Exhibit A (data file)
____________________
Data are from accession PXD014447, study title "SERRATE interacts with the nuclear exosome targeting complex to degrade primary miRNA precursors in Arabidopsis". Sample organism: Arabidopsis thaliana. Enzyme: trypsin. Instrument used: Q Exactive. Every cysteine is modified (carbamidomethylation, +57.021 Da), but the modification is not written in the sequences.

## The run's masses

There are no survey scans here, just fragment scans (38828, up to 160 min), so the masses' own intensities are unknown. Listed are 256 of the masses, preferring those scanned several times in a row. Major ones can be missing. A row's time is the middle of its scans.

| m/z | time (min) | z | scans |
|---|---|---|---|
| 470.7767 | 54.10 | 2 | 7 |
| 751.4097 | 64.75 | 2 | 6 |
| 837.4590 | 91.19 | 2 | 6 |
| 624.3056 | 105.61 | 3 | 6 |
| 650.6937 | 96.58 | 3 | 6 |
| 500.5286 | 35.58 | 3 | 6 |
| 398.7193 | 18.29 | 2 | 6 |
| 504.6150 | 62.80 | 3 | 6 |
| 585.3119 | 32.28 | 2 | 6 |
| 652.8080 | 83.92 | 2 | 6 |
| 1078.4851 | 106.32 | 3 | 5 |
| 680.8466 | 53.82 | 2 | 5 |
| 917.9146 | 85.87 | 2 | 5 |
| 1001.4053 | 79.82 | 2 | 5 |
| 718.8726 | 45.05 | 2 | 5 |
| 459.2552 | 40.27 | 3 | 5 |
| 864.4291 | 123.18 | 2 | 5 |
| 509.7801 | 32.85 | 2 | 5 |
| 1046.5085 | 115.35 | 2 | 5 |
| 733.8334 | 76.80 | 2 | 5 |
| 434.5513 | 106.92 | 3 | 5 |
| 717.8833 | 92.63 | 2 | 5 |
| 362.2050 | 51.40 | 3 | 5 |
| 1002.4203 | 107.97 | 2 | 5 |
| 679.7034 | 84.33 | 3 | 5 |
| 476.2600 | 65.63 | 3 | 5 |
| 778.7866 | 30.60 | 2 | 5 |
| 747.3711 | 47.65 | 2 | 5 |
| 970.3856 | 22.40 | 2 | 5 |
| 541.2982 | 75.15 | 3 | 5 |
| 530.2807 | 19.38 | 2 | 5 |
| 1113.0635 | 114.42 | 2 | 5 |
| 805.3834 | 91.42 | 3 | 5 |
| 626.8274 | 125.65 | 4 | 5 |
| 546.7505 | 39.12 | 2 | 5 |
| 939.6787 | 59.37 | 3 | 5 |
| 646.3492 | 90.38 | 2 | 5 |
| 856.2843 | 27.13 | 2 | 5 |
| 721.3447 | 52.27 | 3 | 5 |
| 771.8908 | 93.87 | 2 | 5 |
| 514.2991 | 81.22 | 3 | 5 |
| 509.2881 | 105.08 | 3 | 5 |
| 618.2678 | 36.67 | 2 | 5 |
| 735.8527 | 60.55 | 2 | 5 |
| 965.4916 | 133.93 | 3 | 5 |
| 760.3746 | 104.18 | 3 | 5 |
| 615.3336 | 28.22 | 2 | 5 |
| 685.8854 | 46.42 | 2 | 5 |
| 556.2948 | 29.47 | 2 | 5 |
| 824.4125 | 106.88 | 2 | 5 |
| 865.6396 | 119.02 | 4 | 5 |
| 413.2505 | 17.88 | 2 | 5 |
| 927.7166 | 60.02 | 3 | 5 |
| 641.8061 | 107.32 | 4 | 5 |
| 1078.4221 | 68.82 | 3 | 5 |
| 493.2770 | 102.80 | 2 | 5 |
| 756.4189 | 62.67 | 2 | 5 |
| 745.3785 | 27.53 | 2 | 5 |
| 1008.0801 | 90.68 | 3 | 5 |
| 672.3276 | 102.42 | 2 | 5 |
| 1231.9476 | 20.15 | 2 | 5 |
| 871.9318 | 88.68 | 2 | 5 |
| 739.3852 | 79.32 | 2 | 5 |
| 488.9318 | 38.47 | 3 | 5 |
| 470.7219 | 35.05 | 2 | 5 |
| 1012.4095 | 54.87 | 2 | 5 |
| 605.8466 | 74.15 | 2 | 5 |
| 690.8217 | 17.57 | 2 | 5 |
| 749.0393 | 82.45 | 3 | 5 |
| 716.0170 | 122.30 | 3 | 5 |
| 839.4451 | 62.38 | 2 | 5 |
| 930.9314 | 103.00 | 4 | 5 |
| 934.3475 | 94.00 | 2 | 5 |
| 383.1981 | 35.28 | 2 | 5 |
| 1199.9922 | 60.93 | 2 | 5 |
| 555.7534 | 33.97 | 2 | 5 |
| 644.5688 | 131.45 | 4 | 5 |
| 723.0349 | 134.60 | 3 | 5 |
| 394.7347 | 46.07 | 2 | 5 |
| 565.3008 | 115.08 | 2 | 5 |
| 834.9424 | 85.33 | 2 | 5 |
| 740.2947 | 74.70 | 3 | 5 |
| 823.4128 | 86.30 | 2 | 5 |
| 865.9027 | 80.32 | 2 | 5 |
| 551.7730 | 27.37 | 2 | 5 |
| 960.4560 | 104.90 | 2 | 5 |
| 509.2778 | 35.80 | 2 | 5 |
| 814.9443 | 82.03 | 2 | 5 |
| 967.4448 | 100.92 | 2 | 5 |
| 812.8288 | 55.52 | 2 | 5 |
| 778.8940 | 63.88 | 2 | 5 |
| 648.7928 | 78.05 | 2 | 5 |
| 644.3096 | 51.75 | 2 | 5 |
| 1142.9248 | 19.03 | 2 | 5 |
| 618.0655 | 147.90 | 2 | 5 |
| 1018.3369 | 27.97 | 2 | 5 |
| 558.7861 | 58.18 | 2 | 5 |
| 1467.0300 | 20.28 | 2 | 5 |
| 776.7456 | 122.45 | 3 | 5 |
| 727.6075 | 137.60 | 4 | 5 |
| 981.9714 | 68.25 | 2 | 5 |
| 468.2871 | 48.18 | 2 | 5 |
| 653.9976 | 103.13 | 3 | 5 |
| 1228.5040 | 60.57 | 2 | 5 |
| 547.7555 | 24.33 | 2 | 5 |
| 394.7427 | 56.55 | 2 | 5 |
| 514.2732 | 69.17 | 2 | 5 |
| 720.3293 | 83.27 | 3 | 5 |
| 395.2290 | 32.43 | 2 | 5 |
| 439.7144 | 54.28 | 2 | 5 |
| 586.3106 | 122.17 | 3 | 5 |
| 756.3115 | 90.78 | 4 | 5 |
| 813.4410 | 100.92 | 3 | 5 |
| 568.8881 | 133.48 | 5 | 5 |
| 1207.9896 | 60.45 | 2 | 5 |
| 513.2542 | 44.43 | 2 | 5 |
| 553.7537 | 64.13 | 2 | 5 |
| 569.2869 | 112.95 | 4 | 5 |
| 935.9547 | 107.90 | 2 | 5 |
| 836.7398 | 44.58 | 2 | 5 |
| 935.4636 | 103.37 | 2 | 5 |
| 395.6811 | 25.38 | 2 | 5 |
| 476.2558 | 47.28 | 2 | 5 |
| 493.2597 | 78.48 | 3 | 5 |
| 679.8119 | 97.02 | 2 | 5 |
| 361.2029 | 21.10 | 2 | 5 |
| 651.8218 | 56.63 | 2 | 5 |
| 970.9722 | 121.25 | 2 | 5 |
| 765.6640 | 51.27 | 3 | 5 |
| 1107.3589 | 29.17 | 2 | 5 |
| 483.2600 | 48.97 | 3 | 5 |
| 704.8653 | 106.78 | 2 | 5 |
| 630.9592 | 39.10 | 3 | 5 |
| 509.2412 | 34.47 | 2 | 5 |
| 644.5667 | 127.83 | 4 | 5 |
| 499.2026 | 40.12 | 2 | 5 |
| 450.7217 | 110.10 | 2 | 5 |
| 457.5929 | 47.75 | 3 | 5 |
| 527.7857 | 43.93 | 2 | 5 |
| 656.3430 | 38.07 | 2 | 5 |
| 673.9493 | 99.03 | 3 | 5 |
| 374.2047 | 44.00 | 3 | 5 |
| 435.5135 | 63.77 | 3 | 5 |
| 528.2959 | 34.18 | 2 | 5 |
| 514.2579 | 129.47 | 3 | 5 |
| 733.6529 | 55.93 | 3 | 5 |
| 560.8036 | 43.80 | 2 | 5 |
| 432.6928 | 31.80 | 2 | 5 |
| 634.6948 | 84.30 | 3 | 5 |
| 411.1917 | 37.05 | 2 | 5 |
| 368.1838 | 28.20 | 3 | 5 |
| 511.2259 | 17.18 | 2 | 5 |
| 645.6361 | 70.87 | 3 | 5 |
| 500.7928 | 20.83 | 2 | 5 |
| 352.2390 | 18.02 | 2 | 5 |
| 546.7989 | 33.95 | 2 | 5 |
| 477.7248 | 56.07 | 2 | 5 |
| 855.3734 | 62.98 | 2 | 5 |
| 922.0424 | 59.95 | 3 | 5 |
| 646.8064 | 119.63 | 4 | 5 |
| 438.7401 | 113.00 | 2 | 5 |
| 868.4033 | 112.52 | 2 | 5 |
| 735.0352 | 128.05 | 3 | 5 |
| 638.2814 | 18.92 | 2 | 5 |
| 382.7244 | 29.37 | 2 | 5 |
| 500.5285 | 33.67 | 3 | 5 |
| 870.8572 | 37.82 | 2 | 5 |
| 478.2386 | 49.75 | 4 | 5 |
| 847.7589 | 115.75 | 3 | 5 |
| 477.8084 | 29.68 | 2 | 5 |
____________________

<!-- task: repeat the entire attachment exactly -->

Data are from accession PXD014447, study title "SERRATE interacts with the nuclear exosome targeting complex to degrade primary miRNA precursors in Arabidopsis". Sample organism: Arabidopsis thaliana. Enzyme: trypsin. Instrument used: Q Exactive. Every cysteine is modified (carbamidomethylation, +57.021 Da), but the modification is not written in the sequences.

## The run's masses

There are no survey scans here, just fragment scans (38828, up to 160 min), so the masses' own intensities are unknown. Listed are 256 of the masses, preferring those scanned several times in a row. Major ones can be missing. A row's time is the middle of its scans.

| m/z | time (min) | z | scans |
|---|---|---|---|
| 470.7767 | 54.10 | 2 | 7 |
| 751.4097 | 64.75 | 2 | 6 |
| 837.4590 | 91.19 | 2 | 6 |
| 624.3056 | 105.61 | 3 | 6 |
| 650.6937 | 96.58 | 3 | 6 |
| 500.5286 | 35.58 | 3 | 6 |
| 398.7193 | 18.29 | 2 | 6 |
| 504.6150 | 62.80 | 3 | 6 |
| 585.3119 | 32.28 | 2 | 6 |
| 652.8080 | 83.92 | 2 | 6 |
| 1078.4851 | 106.32 | 3 | 5 |
| 680.8466 | 53.82 | 2 | 5 |
| 917.9146 | 85.87 | 2 | 5 |
| 1001.4053 | 79.82 | 2 | 5 |
| 718.8726 | 45.05 | 2 | 5 |
| 459.2552 | 40.27 | 3 | 5 |
| 864.4291 | 123.18 | 2 | 5 |
| 509.7801 | 32.85 | 2 | 5 |
| 1046.5085 | 115.35 | 2 | 5 |
| 733.8334 | 76.80 | 2 | 5 |
| 434.5513 | 106.92 | 3 | 5 |
| 717.8833 | 92.63 | 2 | 5 |
| 362.2050 | 51.40 | 3 | 5 |
| 1002.4203 | 107.97 | 2 | 5 |
| 679.7034 | 84.33 | 3 | 5 |
| 476.2600 | 65.63 | 3 | 5 |
| 778.7866 | 30.60 | 2 | 5 |
| 747.3711 | 47.65 | 2 | 5 |
| 970.3856 | 22.40 | 2 | 5 |
| 541.2982 | 75.15 | 3 | 5 |
| 530.2807 | 19.38 | 2 | 5 |
| 1113.0635 | 114.42 | 2 | 5 |
| 805.3834 | 91.42 | 3 | 5 |
| 626.8274 | 125.65 | 4 | 5 |
| 546.7505 | 39.12 | 2 | 5 |
| 939.6787 | 59.37 | 3 | 5 |
| 646.3492 | 90.38 | 2 | 5 |
| 856.2843 | 27.13 | 2 | 5 |
| 721.3447 | 52.27 | 3 | 5 |
| 771.8908 | 93.87 | 2 | 5 |
| 514.2991 | 81.22 | 3 | 5 |
| 509.2881 | 105.08 | 3 | 5 |
| 618.2678 | 36.67 | 2 | 5 |
| 735.8527 | 60.55 | 2 | 5 |
| 965.4916 | 133.93 | 3 | 5 |
| 760.3746 | 104.18 | 3 | 5 |
| 615.3336 | 28.22 | 2 | 5 |
| 685.8854 | 46.42 | 2 | 5 |
| 556.2948 | 29.47 | 2 | 5 |
| 824.4125 | 106.88 | 2 | 5 |
| 865.6396 | 119.02 | 4 | 5 |
| 413.2505 | 17.88 | 2 | 5 |
| 927.7166 | 60.02 | 3 | 5 |
| 641.8061 | 107.32 | 4 | 5 |
| 1078.4221 | 68.82 | 3 | 5 |
| 493.2770 | 102.80 | 2 | 5 |
| 756.4189 | 62.67 | 2 | 5 |
| 745.3785 | 27.53 | 2 | 5 |
| 1008.0801 | 90.68 | 3 | 5 |
| 672.3276 | 102.42 | 2 | 5 |
| 1231.9476 | 20.15 | 2 | 5 |
| 871.9318 | 88.68 | 2 | 5 |
| 739.3852 | 79.32 | 2 | 5 |
| 488.9318 | 38.47 | 3 | 5 |
| 470.7219 | 35.05 | 2 | 5 |
| 1012.4095 | 54.87 | 2 | 5 |
| 605.8466 | 74.15 | 2 | 5 |
| 690.8217 | 17.57 | 2 | 5 |
| 749.0393 | 82.45 | 3 | 5 |
| 716.0170 | 122.30 | 3 | 5 |
| 839.4451 | 62.38 | 2 | 5 |
| 930.9314 | 103.00 | 4 | 5 |
| 934.3475 | 94.00 | 2 | 5 |
| 383.1981 | 35.28 | 2 | 5 |
| 1199.9922 | 60.93 | 2 | 5 |
| 555.7534 | 33.97 | 2 | 5 |
| 644.5688 | 131.45 | 4 | 5 |
| 723.0349 | 134.60 | 3 | 5 |
| 394.7347 | 46.07 | 2 | 5 |
| 565.3008 | 115.08 | 2 | 5 |
| 834.9424 | 85.33 | 2 | 5 |
| 740.2947 | 74.70 | 3 | 5 |
| 823.4128 | 86.30 | 2 | 5 |
| 865.9027 | 80.32 | 2 | 5 |
| 551.7730 | 27.37 | 2 | 5 |
| 960.4560 | 104.90 | 2 | 5 |
| 509.2778 | 35.80 | 2 | 5 |
| 814.9443 | 82.03 | 2 | 5 |
| 967.4448 | 100.92 | 2 | 5 |
| 812.8288 | 55.52 | 2 | 5 |
| 778.8940 | 63.88 | 2 | 5 |
| 648.7928 | 78.05 | 2 | 5 |
| 644.3096 | 51.75 | 2 | 5 |
| 1142.9248 | 19.03 | 2 | 5 |
| 618.0655 | 147.90 | 2 | 5 |
| 1018.3369 | 27.97 | 2 | 5 |
| 558.7861 | 58.18 | 2 | 5 |
| 1467.0300 | 20.28 | 2 | 5 |
| 776.7456 | 122.45 | 3 | 5 |
| 727.6075 | 137.60 | 4 | 5 |
| 981.9714 | 68.25 | 2 | 5 |
| 468.2871 | 48.18 | 2 | 5 |
| 653.9976 | 103.13 | 3 | 5 |
| 1228.5040 | 60.57 | 2 | 5 |
| 547.7555 | 24.33 | 2 | 5 |
| 394.7427 | 56.55 | 2 | 5 |
| 514.2732 | 69.17 | 2 | 5 |
| 720.3293 | 83.27 | 3 | 5 |
| 395.2290 | 32.43 | 2 | 5 |
| 439.7144 | 54.28 | 2 | 5 |
| 586.3106 | 122.17 | 3 | 5 |
| 756.3115 | 90.78 | 4 | 5 |
| 813.4410 | 100.92 | 3 | 5 |
| 568.8881 | 133.48 | 5 | 5 |
| 1207.9896 | 60.45 | 2 | 5 |
| 513.2542 | 44.43 | 2 | 5 |
| 553.7537 | 64.13 | 2 | 5 |
| 569.2869 | 112.95 | 4 | 5 |
| 935.9547 | 107.90 | 2 | 5 |
| 836.7398 | 44.58 | 2 | 5 |
| 935.4636 | 103.37 | 2 | 5 |
| 395.6811 | 25.38 | 2 | 5 |
| 476.2558 | 47.28 | 2 | 5 |
| 493.2597 | 78.48 | 3 | 5 |
| 679.8119 | 97.02 | 2 | 5 |
| 361.2029 | 21.10 | 2 | 5 |
| 651.8218 | 56.63 | 2 | 5 |
| 970.9722 | 121.25 | 2 | 5 |
| 765.6640 | 51.27 | 3 | 5 |
| 1107.3589 | 29.17 | 2 | 5 |
| 483.2600 | 48.97 | 3 | 5 |
| 704.8653 | 106.78 | 2 | 5 |
| 630.9592 | 39.10 | 3 | 5 |
| 509.2412 | 34.47 | 2 | 5 |
| 644.5667 | 127.83 | 4 | 5 |
| 499.2026 | 40.12 | 2 | 5 |
| 450.7217 | 110.10 | 2 | 5 |
| 457.5929 | 47.75 | 3 | 5 |
| 527.7857 | 43.93 | 2 | 5 |
| 656.3430 | 38.07 | 2 | 5 |
| 673.9493 | 99.03 | 3 | 5 |
| 374.2047 | 44.00 | 3 | 5 |
| 435.5135 | 63.77 | 3 | 5 |
| 528.2959 | 34.18 | 2 | 5 |
| 514.2579 | 129.47 | 3 | 5 |
| 733.6529 | 55.93 | 3 | 5 |
| 560.8036 | 43.80 | 2 | 5 |
| 432.6928 | 31.80 | 2 | 5 |
| 634.6948 | 84.30 | 3 | 5 |
| 411.1917 | 37.05 | 2 | 5 |
| 368.1838 | 28.20 | 3 | 5 |
| 511.2259 | 17.18 | 2 | 5 |
| 645.6361 | 70.87 | 3 | 5 |
| 500.7928 | 20.83 | 2 | 5 |
| 352.2390 | 18.02 | 2 | 5 |
| 546.7989 | 33.95 | 2 | 5 |
| 477.7248 | 56.07 | 2 | 5 |
| 855.3734 | 62.98 | 2 | 5 |
| 922.0424 | 59.95 | 3 | 5 |
| 646.8064 | 119.63 | 4 | 5 |
| 438.7401 | 113.00 | 2 | 5 |
| 868.4033 | 112.52 | 2 | 5 |
| 735.0352 | 128.05 | 3 | 5 |
| 638.2814 | 18.92 | 2 | 5 |
| 382.7244 | 29.37 | 2 | 5 |
| 500.5285 | 33.67 | 3 | 5 |
| 870.8572 | 37.82 | 2 | 5 |
| 478.2386 | 49.75 | 4 | 5 |
| 847.7589 | 115.75 | 3 | 5 |
| 477.8084 | 29.68 | 2 | 5 |